I moved a board Tango had knocked loose and I removed as many of the fence pen's enclosure that I could. About then, the rain started to come down harder. I took a rope and slipped a loop around her neck and tried to set a loop around her hind quarters as well as I could. I tied the end of the rope to the tow hook on the front of our Chevy Tahoe.
I asked my wife to reverse very slowly when I gave the signal. Besides not wanting to hurt Tango, the rain made for traction problems that I wanted to avoid.
Deanna watched my hand signals and reversed our Tahoe. Tango was tugged very slowly out from that predicament. When I though she was free, I signaled Deanna to stop. When I saw that she wasn't free yet, I signaled Deanna to pull more. And stop!
Tango was away from the fencing and free. Almost immediately she worked her front feet and then her back to stand up. I gave her room as she stood. The poor thing was shaken and looked exhausted. I checked her again for cuts and injuries. Then after a few minutes, when I thought she was able to walk, I walked her around and into another pen.
It's said that we shouldn't just pull on a horse's head and neck because that can possibly cause spinal injuries. But if that's all that we can do to save our horse, than that may be the only alternative that we have to solve the problem and save our horse.
I knew time was huge factor and that I had to get her on her feet quickly or run into all sorts of problems which meant that I might lose her. I knew better than to put myself between her and the fencing that she was under. I knew that I tried to get her to roll over and couldn't, and with that I knew that I needed ropes, help, and more muscle to drag her out of her predicament. My wife jumped in and helped as we used a lunge line and our Chevy Tahoe to get her out of trouble.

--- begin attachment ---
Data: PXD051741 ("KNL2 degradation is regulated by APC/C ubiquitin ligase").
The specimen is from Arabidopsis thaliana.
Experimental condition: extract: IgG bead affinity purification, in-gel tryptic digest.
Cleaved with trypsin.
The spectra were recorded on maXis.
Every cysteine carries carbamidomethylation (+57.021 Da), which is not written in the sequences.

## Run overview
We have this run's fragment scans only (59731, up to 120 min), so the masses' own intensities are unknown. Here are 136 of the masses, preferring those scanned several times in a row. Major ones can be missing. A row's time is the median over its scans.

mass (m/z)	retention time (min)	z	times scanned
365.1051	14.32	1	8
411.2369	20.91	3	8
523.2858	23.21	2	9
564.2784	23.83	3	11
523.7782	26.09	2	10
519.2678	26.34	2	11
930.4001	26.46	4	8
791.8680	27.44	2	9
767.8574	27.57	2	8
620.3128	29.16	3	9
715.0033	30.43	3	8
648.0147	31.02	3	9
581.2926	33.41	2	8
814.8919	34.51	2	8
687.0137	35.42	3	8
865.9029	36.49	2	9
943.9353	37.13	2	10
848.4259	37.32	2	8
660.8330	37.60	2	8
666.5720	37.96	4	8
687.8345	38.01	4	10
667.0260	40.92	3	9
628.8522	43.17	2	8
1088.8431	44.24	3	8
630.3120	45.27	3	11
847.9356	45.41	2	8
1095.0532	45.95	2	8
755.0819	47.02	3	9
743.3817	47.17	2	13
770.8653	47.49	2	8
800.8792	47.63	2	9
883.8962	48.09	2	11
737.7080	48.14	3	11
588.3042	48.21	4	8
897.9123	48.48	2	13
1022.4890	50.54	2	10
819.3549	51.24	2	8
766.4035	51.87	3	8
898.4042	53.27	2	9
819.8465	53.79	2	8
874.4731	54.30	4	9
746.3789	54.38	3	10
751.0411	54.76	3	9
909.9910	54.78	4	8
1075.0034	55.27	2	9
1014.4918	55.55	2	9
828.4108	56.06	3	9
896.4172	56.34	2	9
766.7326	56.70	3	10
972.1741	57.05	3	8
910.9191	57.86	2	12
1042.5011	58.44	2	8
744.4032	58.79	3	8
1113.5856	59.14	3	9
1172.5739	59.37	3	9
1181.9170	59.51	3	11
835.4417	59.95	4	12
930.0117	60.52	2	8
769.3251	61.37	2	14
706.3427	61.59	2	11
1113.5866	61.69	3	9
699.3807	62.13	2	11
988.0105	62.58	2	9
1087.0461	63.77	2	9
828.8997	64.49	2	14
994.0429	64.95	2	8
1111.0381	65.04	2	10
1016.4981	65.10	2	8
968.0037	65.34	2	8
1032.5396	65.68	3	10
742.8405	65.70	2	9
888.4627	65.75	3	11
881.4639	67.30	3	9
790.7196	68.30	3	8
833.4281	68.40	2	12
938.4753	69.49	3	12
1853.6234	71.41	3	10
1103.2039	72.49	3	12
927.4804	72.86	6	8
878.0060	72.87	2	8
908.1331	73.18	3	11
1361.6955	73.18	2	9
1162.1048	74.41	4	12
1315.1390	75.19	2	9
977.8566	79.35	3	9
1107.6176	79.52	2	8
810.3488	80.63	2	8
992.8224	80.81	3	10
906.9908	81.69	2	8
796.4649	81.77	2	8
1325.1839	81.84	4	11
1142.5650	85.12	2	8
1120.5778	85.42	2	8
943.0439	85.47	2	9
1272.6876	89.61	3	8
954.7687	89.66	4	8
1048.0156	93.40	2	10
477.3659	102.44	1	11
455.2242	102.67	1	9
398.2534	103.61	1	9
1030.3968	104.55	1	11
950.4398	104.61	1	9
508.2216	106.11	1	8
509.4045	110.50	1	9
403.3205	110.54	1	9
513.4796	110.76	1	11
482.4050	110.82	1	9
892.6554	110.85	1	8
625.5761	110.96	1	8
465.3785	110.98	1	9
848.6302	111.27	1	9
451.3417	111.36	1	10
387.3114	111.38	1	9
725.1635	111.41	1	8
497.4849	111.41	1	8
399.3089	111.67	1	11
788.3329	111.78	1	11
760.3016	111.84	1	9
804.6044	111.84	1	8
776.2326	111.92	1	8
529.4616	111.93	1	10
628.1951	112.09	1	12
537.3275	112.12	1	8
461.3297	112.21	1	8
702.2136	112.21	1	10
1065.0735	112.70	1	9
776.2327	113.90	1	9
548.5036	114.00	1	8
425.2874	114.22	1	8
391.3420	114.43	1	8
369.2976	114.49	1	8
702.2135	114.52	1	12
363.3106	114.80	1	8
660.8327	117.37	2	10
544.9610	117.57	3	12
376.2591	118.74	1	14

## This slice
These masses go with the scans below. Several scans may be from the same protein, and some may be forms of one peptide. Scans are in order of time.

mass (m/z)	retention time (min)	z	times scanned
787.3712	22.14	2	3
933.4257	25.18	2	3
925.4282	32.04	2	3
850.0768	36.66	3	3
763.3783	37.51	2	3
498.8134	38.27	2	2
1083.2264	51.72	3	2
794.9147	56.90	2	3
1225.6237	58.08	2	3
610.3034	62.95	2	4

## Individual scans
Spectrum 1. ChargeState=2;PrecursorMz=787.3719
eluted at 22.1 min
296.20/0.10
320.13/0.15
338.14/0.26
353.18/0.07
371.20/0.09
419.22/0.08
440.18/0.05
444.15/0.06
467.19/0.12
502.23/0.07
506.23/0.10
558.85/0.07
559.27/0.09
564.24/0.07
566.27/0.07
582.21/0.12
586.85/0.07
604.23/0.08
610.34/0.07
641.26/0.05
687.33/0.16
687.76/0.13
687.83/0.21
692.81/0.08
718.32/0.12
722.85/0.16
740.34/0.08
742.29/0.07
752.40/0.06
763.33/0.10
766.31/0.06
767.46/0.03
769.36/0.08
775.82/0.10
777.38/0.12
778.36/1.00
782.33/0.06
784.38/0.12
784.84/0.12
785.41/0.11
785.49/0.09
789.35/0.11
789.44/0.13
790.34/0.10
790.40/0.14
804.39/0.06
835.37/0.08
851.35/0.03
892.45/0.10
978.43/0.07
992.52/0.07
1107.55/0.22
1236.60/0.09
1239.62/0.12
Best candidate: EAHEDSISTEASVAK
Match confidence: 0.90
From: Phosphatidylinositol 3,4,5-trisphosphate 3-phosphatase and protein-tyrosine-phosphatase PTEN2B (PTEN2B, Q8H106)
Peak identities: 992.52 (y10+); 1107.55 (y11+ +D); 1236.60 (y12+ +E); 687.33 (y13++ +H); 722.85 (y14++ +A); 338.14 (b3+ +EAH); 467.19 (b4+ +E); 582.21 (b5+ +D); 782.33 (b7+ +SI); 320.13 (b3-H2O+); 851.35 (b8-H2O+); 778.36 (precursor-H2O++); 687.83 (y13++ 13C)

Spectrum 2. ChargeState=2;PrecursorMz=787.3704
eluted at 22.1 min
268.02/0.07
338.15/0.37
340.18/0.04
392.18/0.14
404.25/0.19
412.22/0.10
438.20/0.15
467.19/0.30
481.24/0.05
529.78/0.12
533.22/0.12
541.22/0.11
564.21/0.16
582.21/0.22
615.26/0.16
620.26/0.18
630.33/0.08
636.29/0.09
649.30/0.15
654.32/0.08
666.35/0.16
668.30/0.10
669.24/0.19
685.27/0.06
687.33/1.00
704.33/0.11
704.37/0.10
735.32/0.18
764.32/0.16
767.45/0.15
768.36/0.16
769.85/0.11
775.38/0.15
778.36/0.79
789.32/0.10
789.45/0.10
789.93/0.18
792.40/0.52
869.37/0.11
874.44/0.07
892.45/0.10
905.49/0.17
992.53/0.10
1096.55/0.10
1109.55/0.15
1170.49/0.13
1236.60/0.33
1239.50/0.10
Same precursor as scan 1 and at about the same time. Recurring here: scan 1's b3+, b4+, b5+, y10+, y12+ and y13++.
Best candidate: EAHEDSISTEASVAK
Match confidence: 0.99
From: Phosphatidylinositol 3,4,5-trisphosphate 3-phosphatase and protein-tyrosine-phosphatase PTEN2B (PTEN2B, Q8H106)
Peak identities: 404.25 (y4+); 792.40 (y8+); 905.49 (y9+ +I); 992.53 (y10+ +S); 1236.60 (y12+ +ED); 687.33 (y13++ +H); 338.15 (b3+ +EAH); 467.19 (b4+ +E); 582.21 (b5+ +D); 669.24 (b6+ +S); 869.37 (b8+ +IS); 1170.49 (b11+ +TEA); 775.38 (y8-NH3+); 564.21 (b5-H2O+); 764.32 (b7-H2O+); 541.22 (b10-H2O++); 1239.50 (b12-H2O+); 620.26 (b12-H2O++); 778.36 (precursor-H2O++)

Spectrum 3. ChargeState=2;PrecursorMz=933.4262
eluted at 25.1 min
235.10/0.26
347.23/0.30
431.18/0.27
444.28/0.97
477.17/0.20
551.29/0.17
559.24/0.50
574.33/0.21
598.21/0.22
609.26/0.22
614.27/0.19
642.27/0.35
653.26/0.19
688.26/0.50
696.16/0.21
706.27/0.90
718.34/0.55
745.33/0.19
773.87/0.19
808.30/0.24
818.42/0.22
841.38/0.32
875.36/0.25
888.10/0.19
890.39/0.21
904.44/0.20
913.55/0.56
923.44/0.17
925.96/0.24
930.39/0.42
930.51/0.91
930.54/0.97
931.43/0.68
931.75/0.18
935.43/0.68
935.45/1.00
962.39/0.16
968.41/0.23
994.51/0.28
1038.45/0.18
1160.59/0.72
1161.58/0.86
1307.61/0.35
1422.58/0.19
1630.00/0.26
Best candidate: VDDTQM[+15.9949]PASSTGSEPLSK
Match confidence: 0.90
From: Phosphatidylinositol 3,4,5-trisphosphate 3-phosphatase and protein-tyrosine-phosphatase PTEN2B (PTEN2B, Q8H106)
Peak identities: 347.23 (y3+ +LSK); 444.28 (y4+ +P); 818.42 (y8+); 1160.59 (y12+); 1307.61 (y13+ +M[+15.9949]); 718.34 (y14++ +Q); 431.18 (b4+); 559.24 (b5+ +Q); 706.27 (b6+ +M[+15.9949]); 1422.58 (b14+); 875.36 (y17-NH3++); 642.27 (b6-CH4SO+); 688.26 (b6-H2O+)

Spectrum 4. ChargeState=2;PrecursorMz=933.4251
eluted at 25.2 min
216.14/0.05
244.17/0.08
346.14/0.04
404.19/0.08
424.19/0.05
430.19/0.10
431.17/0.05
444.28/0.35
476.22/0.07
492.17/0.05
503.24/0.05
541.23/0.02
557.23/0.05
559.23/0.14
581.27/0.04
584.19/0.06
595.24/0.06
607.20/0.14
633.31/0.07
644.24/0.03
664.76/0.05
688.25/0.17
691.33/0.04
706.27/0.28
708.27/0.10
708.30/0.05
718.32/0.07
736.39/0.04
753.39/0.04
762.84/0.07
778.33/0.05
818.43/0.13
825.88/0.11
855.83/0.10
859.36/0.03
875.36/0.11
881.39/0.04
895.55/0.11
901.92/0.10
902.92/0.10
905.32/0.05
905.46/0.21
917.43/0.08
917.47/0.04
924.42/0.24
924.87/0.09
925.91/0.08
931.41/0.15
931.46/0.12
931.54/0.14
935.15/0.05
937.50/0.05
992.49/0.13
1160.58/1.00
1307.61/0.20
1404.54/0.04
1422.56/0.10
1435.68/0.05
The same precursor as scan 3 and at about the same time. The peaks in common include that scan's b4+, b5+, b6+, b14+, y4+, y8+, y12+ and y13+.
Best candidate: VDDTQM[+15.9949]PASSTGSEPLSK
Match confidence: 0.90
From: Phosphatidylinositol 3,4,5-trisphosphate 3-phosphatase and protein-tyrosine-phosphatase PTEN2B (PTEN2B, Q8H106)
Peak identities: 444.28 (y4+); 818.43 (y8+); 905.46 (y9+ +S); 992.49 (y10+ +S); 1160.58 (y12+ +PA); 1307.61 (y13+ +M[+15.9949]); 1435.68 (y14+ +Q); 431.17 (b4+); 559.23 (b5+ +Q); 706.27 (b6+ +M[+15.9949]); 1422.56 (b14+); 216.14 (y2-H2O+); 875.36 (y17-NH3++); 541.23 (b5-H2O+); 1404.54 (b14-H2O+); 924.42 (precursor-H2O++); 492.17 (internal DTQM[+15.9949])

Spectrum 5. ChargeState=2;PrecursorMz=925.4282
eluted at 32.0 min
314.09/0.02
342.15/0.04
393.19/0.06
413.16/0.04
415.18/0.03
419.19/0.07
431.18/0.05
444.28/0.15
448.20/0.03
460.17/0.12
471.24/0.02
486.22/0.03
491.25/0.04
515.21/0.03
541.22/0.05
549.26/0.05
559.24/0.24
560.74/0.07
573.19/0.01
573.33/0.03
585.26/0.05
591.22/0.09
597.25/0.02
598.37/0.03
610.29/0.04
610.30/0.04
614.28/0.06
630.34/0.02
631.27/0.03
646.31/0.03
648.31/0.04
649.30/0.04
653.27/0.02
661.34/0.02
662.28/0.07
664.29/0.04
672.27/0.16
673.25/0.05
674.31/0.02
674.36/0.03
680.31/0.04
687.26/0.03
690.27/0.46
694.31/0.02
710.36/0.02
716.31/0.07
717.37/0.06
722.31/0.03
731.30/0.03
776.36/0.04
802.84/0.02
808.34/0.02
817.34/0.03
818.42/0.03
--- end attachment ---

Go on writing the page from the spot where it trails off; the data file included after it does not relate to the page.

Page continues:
If you find yourself in a similar situation, here's my advice:
Above all else stay calm and be careful of not getting hurt when approaching a horse that's thrashing. Wait for the horse to calm down. Don't pull on a halter to try to move a downed horse, instead loop the neck. Also, don't pull on the horse's legs. They will resist that and permanent injuries can result in pulling the legs.
If in a stall, make sure you have enough room to roll a horse that's cast. Stay as far back from the horse as you can after re-positioning her. As soon as the horse feels that she may be able to get up, there's a chance that she may start thrashing around trying to do just that.
Once a cast horse is on her feet, she'll calm down. Give her a few minutes before moving her. Take that time to check her for cuts or injuries like swellings. It's said that most horses escape casting unscathed. But others, especially a horse that was down for a long time until someone discovered her, can be pretty banged up.
I rechecked Tango a few times today. It may have been my imagination, but I somehow think she appreciated seeing me even more than usual.